On Monday a new solar cycle 24 sunspot group emerged in the SW quadrant of
the Sun near S22E41.
NOAA/SWPC should assign it #11023, with a beta magnetic signature.
We have seen four solar cycle 24 sunspot groups this month and six in the
past 30 days. It appears that solar cycle 24 has finally come alive.
73 & GUD DX,
Thomas F. Giella, NZ4O
Lakeland, FL, USA
NZ4O Daily Solar Space Weather & Geomagnetic Data Archive:
Submitted by : Sarath Babu Rayaprolu [VU3RSB] |Hyderabad | TELANGANA | 6/24/2009 4:13:19 AM
AS-047, JA6, Daito Islands:
7N4AGB/6, JK1EBA/6, JJ1JGI/6, JA1XEQ/6 and
JA1KJW/6 are planning an activity from Daito Isl. (Okinawa Prefecture) from Jun
25 until Jul 5. QSLs via homecalls (direct/bureau).
AS-117, JA1, Honshu's Coastal Islands:
JJ2JQF/0 and JH9UYZ/0 will be QRV from Awa Island (Niigata Prefecture) from Jun
25-30. QSLs via homecalls (direct/bureau).
EU-024, IS0 Sardinia (main):
A group of A.R.S. QRP Club members will show up as IQ0QP from Capo Bellavista
lighthouse on Jun 27/28.
QSLs via homecalls (direct/bureau).
EU-048, F, Bretagne (Morbihan) Region Group:
Jean-Pierre,F6ITD/p, is working from Belle Island (DIFM AT-015) from Jun 20-28.
QSL via homecall.
EU-124, GW/MW, Welsh Coastal Islands:
A group of English OMs will show up as GB0YG from Holy Island (Ynys Gybi) from
QSL via G0RCI (QRZ.com).
EU-170, 9A, Dalmatia North Group:
Jernej,9A/S59KM, will be on the air from Ugljan Island (IOCA CI-134) between Jun
25 and Jul 2. QSL via homecall.
NA-079, W4, FL State Group (Dry Tortugas Islands):
Bill,WD2E, Dave,KI4KQU, and Paul,AA2C, will be active as WD2E/4 from the Dry
Tortugas between Jun 24 and Jul 1. QSL via WD2E (bureau/direct).
NA-099, KP3/4, Puerto Rico:
Several members of the Fajardo Amateur DX Club will be QRV as KP4DXC from
Culabra Island (USI PR002) from Jun 26-28. QSL via KP4VP. More information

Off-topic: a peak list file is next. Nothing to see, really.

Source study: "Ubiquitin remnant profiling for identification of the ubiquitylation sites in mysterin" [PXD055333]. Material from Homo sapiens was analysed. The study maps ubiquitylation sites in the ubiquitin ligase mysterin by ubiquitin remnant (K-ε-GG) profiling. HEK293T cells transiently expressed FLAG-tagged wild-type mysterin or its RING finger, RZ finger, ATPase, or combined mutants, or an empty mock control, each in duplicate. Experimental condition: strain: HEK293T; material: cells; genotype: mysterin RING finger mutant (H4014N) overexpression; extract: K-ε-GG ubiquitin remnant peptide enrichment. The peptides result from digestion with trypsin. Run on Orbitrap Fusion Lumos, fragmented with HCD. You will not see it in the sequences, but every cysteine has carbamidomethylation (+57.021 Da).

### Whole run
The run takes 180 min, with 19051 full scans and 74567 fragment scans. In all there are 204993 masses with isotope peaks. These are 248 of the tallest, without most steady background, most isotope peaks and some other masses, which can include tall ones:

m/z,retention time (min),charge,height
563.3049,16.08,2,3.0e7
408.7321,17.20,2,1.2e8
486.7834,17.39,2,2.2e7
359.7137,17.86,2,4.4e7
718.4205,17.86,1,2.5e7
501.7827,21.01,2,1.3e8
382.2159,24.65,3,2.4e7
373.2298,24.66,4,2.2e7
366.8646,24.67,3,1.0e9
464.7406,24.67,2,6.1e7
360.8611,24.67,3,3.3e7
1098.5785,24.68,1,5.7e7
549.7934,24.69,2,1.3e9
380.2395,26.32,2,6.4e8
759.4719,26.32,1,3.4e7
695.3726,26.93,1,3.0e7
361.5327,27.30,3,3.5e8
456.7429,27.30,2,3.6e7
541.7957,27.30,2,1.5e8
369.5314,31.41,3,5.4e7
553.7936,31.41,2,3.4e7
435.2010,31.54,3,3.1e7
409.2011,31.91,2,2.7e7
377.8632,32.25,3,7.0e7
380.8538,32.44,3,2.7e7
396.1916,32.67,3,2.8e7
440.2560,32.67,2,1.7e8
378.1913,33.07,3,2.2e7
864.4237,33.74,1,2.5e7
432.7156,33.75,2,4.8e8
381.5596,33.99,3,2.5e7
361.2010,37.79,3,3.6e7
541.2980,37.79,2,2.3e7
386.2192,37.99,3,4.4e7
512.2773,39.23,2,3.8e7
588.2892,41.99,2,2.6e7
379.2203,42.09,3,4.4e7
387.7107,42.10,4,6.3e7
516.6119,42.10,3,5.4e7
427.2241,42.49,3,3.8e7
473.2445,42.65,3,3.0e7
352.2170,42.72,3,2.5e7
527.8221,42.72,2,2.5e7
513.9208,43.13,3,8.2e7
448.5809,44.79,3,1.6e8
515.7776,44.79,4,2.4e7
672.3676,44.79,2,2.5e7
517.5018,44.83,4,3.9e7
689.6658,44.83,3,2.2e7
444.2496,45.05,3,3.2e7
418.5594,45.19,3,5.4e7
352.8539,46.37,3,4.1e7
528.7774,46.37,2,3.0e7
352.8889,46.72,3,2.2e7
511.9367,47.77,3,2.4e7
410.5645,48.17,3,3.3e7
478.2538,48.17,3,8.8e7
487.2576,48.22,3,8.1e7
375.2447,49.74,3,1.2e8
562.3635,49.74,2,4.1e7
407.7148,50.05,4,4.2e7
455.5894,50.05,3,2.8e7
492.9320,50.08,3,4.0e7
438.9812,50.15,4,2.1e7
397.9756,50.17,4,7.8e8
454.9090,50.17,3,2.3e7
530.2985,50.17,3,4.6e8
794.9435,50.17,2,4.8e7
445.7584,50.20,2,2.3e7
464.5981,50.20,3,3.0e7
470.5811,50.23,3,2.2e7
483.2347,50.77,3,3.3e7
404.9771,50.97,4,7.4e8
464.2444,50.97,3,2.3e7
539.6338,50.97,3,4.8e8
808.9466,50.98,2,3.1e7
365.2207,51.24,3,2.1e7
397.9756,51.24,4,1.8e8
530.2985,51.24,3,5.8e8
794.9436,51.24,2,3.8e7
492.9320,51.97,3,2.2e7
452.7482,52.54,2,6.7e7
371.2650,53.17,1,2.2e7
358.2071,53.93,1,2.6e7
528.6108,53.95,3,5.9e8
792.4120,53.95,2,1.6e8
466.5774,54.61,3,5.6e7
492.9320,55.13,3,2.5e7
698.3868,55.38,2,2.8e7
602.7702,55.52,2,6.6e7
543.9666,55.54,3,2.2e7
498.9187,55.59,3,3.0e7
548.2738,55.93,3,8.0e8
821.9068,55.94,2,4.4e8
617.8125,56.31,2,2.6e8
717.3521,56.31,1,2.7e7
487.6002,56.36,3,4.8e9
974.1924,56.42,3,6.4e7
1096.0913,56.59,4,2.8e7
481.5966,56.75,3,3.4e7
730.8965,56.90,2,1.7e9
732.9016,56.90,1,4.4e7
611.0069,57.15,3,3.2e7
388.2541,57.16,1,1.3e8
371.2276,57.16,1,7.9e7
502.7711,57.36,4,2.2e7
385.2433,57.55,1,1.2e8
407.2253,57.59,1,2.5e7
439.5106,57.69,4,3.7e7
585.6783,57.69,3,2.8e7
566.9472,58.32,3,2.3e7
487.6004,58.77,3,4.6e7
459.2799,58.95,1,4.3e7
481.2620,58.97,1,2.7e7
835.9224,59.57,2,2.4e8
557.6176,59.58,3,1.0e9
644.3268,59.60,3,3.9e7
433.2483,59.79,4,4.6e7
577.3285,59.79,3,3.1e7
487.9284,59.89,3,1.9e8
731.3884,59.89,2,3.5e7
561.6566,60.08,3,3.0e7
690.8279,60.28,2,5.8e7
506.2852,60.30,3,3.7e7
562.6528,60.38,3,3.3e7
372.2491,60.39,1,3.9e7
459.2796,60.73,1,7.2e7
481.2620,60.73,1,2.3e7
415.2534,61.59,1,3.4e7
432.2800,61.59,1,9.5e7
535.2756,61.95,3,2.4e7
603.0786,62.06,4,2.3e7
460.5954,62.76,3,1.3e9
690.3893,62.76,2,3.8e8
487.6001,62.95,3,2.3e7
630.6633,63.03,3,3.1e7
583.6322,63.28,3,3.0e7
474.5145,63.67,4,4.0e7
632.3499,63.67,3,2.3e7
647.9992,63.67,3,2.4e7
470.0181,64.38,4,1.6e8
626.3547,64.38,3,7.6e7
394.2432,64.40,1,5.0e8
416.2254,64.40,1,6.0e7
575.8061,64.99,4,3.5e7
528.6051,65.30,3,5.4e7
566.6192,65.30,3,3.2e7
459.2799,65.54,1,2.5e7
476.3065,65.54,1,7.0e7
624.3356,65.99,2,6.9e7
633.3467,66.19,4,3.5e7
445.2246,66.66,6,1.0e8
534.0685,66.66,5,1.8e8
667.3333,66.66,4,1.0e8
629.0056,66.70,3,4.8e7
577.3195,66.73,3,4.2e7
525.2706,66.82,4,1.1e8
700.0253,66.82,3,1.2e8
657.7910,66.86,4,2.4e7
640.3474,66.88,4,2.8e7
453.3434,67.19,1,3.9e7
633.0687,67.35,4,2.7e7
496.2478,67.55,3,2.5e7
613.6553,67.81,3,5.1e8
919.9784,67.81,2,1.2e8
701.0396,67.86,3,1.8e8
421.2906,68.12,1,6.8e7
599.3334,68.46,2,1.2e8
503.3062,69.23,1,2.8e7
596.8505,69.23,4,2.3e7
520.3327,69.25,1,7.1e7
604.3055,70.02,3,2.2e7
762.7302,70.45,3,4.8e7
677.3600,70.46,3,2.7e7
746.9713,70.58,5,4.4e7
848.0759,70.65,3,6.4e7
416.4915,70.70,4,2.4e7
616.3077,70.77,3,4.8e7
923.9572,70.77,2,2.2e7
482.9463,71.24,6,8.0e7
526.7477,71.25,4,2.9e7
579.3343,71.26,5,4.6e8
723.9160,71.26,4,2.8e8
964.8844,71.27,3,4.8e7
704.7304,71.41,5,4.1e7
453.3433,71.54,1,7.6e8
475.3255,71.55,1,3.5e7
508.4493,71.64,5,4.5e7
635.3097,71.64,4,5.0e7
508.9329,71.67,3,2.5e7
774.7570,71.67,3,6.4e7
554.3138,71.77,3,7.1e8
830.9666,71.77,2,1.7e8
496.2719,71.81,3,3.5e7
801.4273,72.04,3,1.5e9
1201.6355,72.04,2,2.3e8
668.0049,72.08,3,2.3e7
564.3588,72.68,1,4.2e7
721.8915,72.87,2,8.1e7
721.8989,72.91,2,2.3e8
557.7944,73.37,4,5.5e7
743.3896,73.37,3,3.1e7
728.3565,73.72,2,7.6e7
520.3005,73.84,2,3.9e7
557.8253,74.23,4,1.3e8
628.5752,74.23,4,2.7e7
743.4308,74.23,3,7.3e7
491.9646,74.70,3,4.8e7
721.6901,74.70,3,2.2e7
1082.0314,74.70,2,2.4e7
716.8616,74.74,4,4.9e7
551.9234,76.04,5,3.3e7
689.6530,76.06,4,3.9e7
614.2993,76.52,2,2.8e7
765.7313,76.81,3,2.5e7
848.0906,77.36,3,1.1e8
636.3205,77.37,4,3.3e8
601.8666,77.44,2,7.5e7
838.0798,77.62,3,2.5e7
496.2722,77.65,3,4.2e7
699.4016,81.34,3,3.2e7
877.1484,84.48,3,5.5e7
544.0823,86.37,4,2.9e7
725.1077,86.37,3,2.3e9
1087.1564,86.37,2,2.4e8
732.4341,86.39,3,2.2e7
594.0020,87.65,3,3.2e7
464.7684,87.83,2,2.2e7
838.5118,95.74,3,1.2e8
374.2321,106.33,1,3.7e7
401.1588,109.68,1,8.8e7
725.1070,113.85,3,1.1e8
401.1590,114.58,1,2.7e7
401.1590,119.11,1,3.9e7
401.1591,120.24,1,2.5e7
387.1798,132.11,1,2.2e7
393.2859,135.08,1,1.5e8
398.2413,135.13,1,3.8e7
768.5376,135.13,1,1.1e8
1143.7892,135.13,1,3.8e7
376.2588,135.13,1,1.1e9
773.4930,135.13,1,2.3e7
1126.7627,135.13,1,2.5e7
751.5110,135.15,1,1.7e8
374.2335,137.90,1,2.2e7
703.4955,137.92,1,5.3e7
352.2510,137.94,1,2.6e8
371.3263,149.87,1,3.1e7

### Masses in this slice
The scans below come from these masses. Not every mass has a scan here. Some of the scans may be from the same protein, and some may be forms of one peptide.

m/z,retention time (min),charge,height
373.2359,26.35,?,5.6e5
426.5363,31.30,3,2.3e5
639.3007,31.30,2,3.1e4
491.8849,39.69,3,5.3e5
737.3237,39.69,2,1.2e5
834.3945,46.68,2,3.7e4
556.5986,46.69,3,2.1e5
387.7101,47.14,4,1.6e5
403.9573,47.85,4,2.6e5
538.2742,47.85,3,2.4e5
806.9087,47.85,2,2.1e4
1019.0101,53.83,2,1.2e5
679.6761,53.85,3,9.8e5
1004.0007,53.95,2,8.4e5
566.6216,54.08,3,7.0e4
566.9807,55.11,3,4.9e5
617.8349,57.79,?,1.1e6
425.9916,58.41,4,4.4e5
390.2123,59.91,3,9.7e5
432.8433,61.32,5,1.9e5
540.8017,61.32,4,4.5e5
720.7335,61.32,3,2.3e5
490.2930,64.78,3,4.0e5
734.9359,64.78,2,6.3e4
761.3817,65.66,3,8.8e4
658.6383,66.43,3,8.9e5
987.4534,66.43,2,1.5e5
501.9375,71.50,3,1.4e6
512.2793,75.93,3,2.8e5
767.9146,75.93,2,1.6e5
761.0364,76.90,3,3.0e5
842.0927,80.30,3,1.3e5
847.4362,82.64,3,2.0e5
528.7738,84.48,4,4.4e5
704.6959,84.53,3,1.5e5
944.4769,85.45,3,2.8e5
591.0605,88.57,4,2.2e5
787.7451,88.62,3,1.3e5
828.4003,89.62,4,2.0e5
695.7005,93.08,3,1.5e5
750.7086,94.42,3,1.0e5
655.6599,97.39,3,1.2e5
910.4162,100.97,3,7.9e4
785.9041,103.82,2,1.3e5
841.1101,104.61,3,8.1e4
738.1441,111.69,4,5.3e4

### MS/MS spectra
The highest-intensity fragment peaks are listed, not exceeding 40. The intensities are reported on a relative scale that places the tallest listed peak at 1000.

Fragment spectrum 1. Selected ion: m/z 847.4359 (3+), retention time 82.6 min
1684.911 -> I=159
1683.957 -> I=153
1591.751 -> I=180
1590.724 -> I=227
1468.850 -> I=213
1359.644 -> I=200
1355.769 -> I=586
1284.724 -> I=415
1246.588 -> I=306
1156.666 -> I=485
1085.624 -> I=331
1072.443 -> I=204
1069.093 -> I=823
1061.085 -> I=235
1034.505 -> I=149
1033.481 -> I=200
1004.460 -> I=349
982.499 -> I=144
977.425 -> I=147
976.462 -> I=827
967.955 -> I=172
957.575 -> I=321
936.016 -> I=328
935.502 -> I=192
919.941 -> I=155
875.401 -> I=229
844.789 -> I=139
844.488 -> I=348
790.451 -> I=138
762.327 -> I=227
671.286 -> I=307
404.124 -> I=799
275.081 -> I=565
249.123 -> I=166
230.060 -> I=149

Lighthouse activities (WLOTA/ARLHS/ILLW)
F6ITD/p LH 0872 Jun 20-28
IQ0QP/LH SAR-008 Jun 27/28
JJ2JQF/0 LH 0477 JPN-032 Jun 26-30
JH9UYZ/0 LH 0477 JPN-032 Jun 26-30
KP4DXC LH 0549 Jun 26-28
SV8/DJ5KZ LH 0165 GRE-102 Jun 18-30
V29JKV LH 1118 ANT-002 Jun 24-Jul 3
WD2E/4 LH 0274 Jun 24-Jul 1
9H3EP LH 1113 Jun 23-29
Compiled by Fredy, DE0MST
Deutscher Amateur Radio Club
Submitted by : Sarath Babu Rayaprolu [VU3RSB] |Hyderabad | TELANGANA | 6/24/2009 4:08:12 AM
20 June, 2009
This week's bulletin was written by Carl Luetzelschwab, K9LA. Carl is filling
in for your regular reporter Tad Cook, K7RA.
Silent Key -
I was saddened to read that Jim Tabor KU5S passed away on May 27. Jim was the
driving force behind Kangaroo Tabor Software, which offered propagation
prediction programs such as CapMAN and WinCAP Wizard, programs to help monitor
the NCDXF/IARU beacons, and several other propagation-related packages.
Jim also contributed propagation software to the CD-ROM bundled with the ARRL
Antenna Book. I personally enjoyed many e-mail exchanges and several QSOs with
Jim, talking about various propagation and ionospheric issues.
Summary for the Week - I bet you have this memorized: ''Solar activity was
very low throughout the reporting period, and geomagnetic field activity was at
quiet levels during most of the reporting period.'' Enough said?
This Solar Minimum -
The first sunspot region of Cycle 24 occurred on January 4, 2008. Since then,
though, Cycle 24 spots have been few and far between. A good summary of this
solar minimum can be made in two statements. The first statement is that the
duration of this solar minimum is unusual compared to the other solar minimums
in our lifetime. That's because from the minimum between Cycle 17 and 18 onward,
solar minimums have been roughly two years. Thus we've only been exposed to
''short'' solar minimum periods. A look at all history, though, shows a
different story, and brings us to the second statement. This solar minimum,
which is going on three years, is pretty much average in duration compared to
What this all says is the Sun has been highly variable throughout recorded
Noctilucent Clouds Return -
As reported at spaceweather.com on June 1, the first noctilucent clouds (NLC) of
the 2009 season were sighted over Russia on May 27. NLCs typically appear about
20 days prior to the summer solstice, increase quickly to a high summer level,
and then disappear about 50 days after the summer solstice.
These clouds are mostly a high latitude phenomenon, and are believed to be
composed of ice crystals. VHF radars see very strong echoes from these clouds,
and since they are at mesospheric heights (80 to 90 km), they are also known as
polar mesosphere summer echoes (PMSE). These clouds are hypothesized by JE1BMJ